Meanings by Stella

I never asked “why me”.  I always thought “better me”.

Today is one of those days that reinforces that.

We have a good friend whose girlfriend has been diagnosed with breast cancer.  I’ve never met her.  But through him I am able to help.  I can offer advice.  Help for nausea.  Advice on hair loss.  Disability is available.  It’s a reprieve.  Take it.  I have hats and beanies.  They are hers for the taking.

It feels good.

It feels right.

It feels like that year or so five years ago weren’t for naught.

I don’t pretend to know God’s plans.

I really have no credible idea why I am still here and others are not.

God knows.  He has vision.  He sees the big picture.

I know I’m the Cheese.

I know not everyone survives.

I know I may not always survive.

But I also know that I can help.

I offer hope.  I offer help.  I offer insight.

How can I run from that?

Who can really ask for more from life?

cross-posted to I Can’t Complain Any More Than Usual 

19 Responses to Meanings by Stella

  1. Thanks for sharing! I feel exactly the same. Being able to share with those experiencing what we did is so worth it! Blessings!

  2. Stacey Berry says:

    I relate so much to your post. The past two weeks I have had a family staying with me on vacation. The 56 year old mother of 3, mostly grown children lost her hair from her first chemo treatment. I had a lot to offer for tips on hair and staying covered from the sun. We are a family of women. We are mothers and daughters, grandmas and grandchildren. We know so much.

  3. Jenster says:

    And that, my dear, is what it all comes down to. If any of us had to go through all the hell we may as well make it count.

    Thanks for making it count so well!

  4. Hi Stella – I just recently stumbled upon this website and read about your success beating triple negative breast cancer. You give me hope as I am also a triple negative breast cancer patient as well. I recently had my third dose of AC chemotherapy and I’ve found that this journey is as mentally challenging as it is physically. I try to keep a sense of humor about it but there’s no doubt it is just outright scary. I have a 4 year old little boy that needs his mommy – so I have to wipe away the tears and live each day to the fullest. I am so thankful to have found this resource!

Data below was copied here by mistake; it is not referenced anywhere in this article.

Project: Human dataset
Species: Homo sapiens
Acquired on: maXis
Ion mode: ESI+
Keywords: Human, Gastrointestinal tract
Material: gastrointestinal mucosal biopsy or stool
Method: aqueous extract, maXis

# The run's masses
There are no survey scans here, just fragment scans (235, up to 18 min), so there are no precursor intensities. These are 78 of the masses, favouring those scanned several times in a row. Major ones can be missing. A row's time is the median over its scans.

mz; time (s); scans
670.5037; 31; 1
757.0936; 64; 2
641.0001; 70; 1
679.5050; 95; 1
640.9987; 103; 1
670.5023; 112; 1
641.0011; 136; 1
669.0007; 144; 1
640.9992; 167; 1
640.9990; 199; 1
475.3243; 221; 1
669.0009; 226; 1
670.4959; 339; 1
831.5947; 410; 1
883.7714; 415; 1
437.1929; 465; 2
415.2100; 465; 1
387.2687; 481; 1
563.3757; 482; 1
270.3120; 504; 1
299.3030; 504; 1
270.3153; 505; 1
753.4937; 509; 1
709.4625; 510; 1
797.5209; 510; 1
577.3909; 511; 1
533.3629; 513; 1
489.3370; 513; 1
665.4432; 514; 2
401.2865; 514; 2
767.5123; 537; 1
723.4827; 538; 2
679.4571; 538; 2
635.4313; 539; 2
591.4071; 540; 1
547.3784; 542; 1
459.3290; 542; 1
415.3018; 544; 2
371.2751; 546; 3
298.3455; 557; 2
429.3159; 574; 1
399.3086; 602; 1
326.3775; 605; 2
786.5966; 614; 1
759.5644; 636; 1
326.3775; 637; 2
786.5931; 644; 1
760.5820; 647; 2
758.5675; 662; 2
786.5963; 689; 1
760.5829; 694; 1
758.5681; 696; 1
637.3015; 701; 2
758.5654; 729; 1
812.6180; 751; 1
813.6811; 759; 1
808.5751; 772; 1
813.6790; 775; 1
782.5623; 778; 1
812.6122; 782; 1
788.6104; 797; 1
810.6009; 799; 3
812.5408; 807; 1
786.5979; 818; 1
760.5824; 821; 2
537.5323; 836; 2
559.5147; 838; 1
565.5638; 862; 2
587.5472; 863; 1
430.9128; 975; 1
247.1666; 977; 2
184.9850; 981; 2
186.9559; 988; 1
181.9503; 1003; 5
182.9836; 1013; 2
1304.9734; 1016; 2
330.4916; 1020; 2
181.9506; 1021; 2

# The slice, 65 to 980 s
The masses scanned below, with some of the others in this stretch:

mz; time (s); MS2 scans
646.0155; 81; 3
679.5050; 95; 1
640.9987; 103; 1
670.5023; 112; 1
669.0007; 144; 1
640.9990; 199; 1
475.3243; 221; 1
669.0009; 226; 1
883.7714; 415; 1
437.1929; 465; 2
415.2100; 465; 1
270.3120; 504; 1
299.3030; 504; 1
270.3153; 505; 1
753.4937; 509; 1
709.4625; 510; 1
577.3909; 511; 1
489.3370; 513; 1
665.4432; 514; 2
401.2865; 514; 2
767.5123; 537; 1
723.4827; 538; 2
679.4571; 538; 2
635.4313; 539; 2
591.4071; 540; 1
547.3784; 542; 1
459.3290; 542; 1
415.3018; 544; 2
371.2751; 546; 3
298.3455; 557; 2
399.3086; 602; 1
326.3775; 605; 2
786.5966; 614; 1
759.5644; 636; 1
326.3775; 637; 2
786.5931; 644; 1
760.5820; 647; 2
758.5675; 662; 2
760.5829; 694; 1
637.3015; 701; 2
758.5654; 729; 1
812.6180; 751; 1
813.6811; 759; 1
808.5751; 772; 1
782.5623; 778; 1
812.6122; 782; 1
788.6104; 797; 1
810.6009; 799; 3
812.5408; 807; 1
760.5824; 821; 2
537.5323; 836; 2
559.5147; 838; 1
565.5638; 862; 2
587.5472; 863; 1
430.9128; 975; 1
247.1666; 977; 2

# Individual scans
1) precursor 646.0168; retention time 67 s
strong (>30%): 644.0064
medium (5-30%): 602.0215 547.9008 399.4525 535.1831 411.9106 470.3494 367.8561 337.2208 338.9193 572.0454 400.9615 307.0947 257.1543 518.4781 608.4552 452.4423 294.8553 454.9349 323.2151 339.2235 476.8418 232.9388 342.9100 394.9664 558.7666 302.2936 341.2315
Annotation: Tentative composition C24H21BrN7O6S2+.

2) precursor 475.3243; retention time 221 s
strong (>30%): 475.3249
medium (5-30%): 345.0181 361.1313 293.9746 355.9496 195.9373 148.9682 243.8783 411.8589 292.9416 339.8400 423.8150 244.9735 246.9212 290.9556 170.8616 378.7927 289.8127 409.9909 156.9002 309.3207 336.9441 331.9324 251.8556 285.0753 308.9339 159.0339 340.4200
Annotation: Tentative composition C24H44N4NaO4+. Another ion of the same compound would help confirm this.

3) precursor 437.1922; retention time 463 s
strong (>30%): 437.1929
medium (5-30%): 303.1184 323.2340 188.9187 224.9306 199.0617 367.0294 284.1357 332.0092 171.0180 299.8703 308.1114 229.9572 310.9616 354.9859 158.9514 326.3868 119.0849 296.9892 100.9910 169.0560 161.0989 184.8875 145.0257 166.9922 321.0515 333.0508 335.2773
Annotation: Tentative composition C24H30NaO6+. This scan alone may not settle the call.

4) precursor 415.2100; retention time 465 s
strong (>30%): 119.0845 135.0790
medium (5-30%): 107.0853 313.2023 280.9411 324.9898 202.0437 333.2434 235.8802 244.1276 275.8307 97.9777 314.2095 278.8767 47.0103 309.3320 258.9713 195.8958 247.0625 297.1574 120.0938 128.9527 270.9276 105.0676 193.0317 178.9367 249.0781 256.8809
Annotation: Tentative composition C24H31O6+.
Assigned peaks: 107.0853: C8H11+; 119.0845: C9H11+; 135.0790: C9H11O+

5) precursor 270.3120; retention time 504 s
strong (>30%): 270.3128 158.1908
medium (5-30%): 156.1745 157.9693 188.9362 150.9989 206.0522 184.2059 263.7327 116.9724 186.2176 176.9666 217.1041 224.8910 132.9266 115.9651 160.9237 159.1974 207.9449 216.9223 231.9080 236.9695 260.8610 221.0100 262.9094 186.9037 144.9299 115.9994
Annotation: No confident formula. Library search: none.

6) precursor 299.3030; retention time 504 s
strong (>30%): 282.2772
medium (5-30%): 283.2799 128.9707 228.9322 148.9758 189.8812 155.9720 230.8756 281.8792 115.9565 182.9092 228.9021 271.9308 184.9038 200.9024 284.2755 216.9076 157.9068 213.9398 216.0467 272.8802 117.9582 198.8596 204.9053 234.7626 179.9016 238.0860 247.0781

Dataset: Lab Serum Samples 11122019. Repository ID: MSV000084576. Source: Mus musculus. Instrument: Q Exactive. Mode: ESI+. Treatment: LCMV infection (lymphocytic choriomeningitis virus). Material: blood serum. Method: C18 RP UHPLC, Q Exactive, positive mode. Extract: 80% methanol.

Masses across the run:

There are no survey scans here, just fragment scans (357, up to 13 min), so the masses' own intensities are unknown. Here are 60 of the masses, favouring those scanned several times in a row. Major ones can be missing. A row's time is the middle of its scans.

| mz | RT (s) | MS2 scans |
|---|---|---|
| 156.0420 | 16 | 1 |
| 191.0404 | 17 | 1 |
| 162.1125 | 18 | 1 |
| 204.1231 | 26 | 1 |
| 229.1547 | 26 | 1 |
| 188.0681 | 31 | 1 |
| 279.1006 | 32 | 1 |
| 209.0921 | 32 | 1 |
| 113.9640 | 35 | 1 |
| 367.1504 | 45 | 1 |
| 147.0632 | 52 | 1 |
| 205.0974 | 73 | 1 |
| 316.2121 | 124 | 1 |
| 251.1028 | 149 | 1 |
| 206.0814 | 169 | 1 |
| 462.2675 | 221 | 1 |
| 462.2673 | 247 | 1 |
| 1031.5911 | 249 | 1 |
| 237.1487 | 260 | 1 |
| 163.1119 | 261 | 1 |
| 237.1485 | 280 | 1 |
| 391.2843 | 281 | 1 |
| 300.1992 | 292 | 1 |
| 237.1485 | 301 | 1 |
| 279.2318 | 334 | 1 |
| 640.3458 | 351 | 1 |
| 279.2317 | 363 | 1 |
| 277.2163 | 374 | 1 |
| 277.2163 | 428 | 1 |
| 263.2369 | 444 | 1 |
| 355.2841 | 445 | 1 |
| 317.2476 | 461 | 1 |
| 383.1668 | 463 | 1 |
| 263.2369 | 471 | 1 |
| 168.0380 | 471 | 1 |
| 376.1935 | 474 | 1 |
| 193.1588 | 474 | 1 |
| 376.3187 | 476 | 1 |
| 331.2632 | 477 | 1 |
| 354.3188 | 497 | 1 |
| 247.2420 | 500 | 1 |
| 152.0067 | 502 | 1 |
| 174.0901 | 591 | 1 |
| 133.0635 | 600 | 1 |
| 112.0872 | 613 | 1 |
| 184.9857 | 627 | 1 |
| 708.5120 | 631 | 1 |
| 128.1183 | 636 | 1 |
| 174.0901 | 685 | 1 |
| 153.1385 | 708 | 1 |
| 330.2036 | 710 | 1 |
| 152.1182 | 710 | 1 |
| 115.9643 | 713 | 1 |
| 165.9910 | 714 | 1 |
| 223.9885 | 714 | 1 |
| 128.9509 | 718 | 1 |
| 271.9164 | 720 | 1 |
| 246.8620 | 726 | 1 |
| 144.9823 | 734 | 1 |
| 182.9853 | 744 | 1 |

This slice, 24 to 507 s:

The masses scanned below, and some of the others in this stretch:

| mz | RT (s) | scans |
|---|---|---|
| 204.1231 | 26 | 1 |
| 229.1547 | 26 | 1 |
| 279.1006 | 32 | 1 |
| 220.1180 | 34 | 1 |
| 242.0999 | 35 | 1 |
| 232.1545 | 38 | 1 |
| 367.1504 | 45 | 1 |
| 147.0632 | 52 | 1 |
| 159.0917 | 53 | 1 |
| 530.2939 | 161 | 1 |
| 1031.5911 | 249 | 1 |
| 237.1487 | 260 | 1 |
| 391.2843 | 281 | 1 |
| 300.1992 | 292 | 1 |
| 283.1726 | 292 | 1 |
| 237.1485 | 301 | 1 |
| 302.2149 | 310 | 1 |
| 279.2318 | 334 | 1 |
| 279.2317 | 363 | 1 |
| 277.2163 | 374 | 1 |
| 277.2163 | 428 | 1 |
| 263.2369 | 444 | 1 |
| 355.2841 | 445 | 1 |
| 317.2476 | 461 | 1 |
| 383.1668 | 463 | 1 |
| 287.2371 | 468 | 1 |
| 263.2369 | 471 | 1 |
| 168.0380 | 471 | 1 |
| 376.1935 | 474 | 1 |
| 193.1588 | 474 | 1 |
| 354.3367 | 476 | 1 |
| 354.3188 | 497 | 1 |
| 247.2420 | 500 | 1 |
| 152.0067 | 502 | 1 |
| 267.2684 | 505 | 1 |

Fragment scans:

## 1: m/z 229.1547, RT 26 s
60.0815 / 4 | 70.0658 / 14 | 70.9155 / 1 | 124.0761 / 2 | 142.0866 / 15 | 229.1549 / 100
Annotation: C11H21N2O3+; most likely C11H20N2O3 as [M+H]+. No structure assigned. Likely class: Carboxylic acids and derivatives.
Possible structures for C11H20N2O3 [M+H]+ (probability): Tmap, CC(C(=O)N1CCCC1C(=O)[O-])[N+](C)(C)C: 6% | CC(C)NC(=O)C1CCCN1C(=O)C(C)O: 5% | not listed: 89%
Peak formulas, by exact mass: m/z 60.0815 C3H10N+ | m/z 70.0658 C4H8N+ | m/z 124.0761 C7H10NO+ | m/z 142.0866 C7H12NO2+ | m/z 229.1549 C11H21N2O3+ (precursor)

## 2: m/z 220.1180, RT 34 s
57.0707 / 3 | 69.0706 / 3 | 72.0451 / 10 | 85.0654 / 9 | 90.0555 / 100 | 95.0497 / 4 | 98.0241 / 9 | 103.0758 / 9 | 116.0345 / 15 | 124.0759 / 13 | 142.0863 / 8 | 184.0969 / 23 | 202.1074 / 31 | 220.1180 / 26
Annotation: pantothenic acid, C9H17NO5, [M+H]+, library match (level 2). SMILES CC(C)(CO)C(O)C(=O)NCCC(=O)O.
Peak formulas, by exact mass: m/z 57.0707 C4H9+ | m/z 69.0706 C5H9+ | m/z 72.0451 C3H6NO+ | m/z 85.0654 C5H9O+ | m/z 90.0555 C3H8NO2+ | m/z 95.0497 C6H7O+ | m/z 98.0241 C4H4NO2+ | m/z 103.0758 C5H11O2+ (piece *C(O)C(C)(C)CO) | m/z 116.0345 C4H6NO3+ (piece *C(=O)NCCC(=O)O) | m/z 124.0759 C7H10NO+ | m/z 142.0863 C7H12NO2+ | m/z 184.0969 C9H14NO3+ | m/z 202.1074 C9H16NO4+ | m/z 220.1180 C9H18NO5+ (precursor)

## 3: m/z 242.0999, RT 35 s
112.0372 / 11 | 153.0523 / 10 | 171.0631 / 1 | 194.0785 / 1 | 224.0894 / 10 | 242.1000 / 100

5. I have been struggling with treatment for Infiltrating and Invasive Breast Cancer Stage 3 (a) since June 2011. I feel 1/2 dead; they say I’ll live. I am 56 years old, mother of 4, grandmother of 8. To them I am a superhero; to me I am failing. I think that is the hardest part. How do we do that part? I look forward to following this blog and maybe we can be superheros together, inspite of Breast Cancer!

  6. angela says:

    this really moved me and i totally relate and understand. i am still in the fight daily. i don’t know why i am still here. almost every year i have some major crisis and i always manage to pull through. i’m glad you can help.


  7. Stella says:

    One day at at time! That’s really all we can do. I don’t worry about tomorrow… but I finally feel comfortable planning for it. Just put one foot in front of the other each and every day!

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  9. sharoon says:

    i really appreciate your such a great effort that is providing very useful information to visitors…. 🙂 visitors can also get free information about Breast cancer thank you

  10. betsyann1998 says:

    Cancer is always hard – especially while you are juggling young children and household duties for half a dozen people!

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  13. Andrea says:

    You are right, those days when we offer hope, help or inspiration to others make it (almost) worth it. Thank you for being an inspiration.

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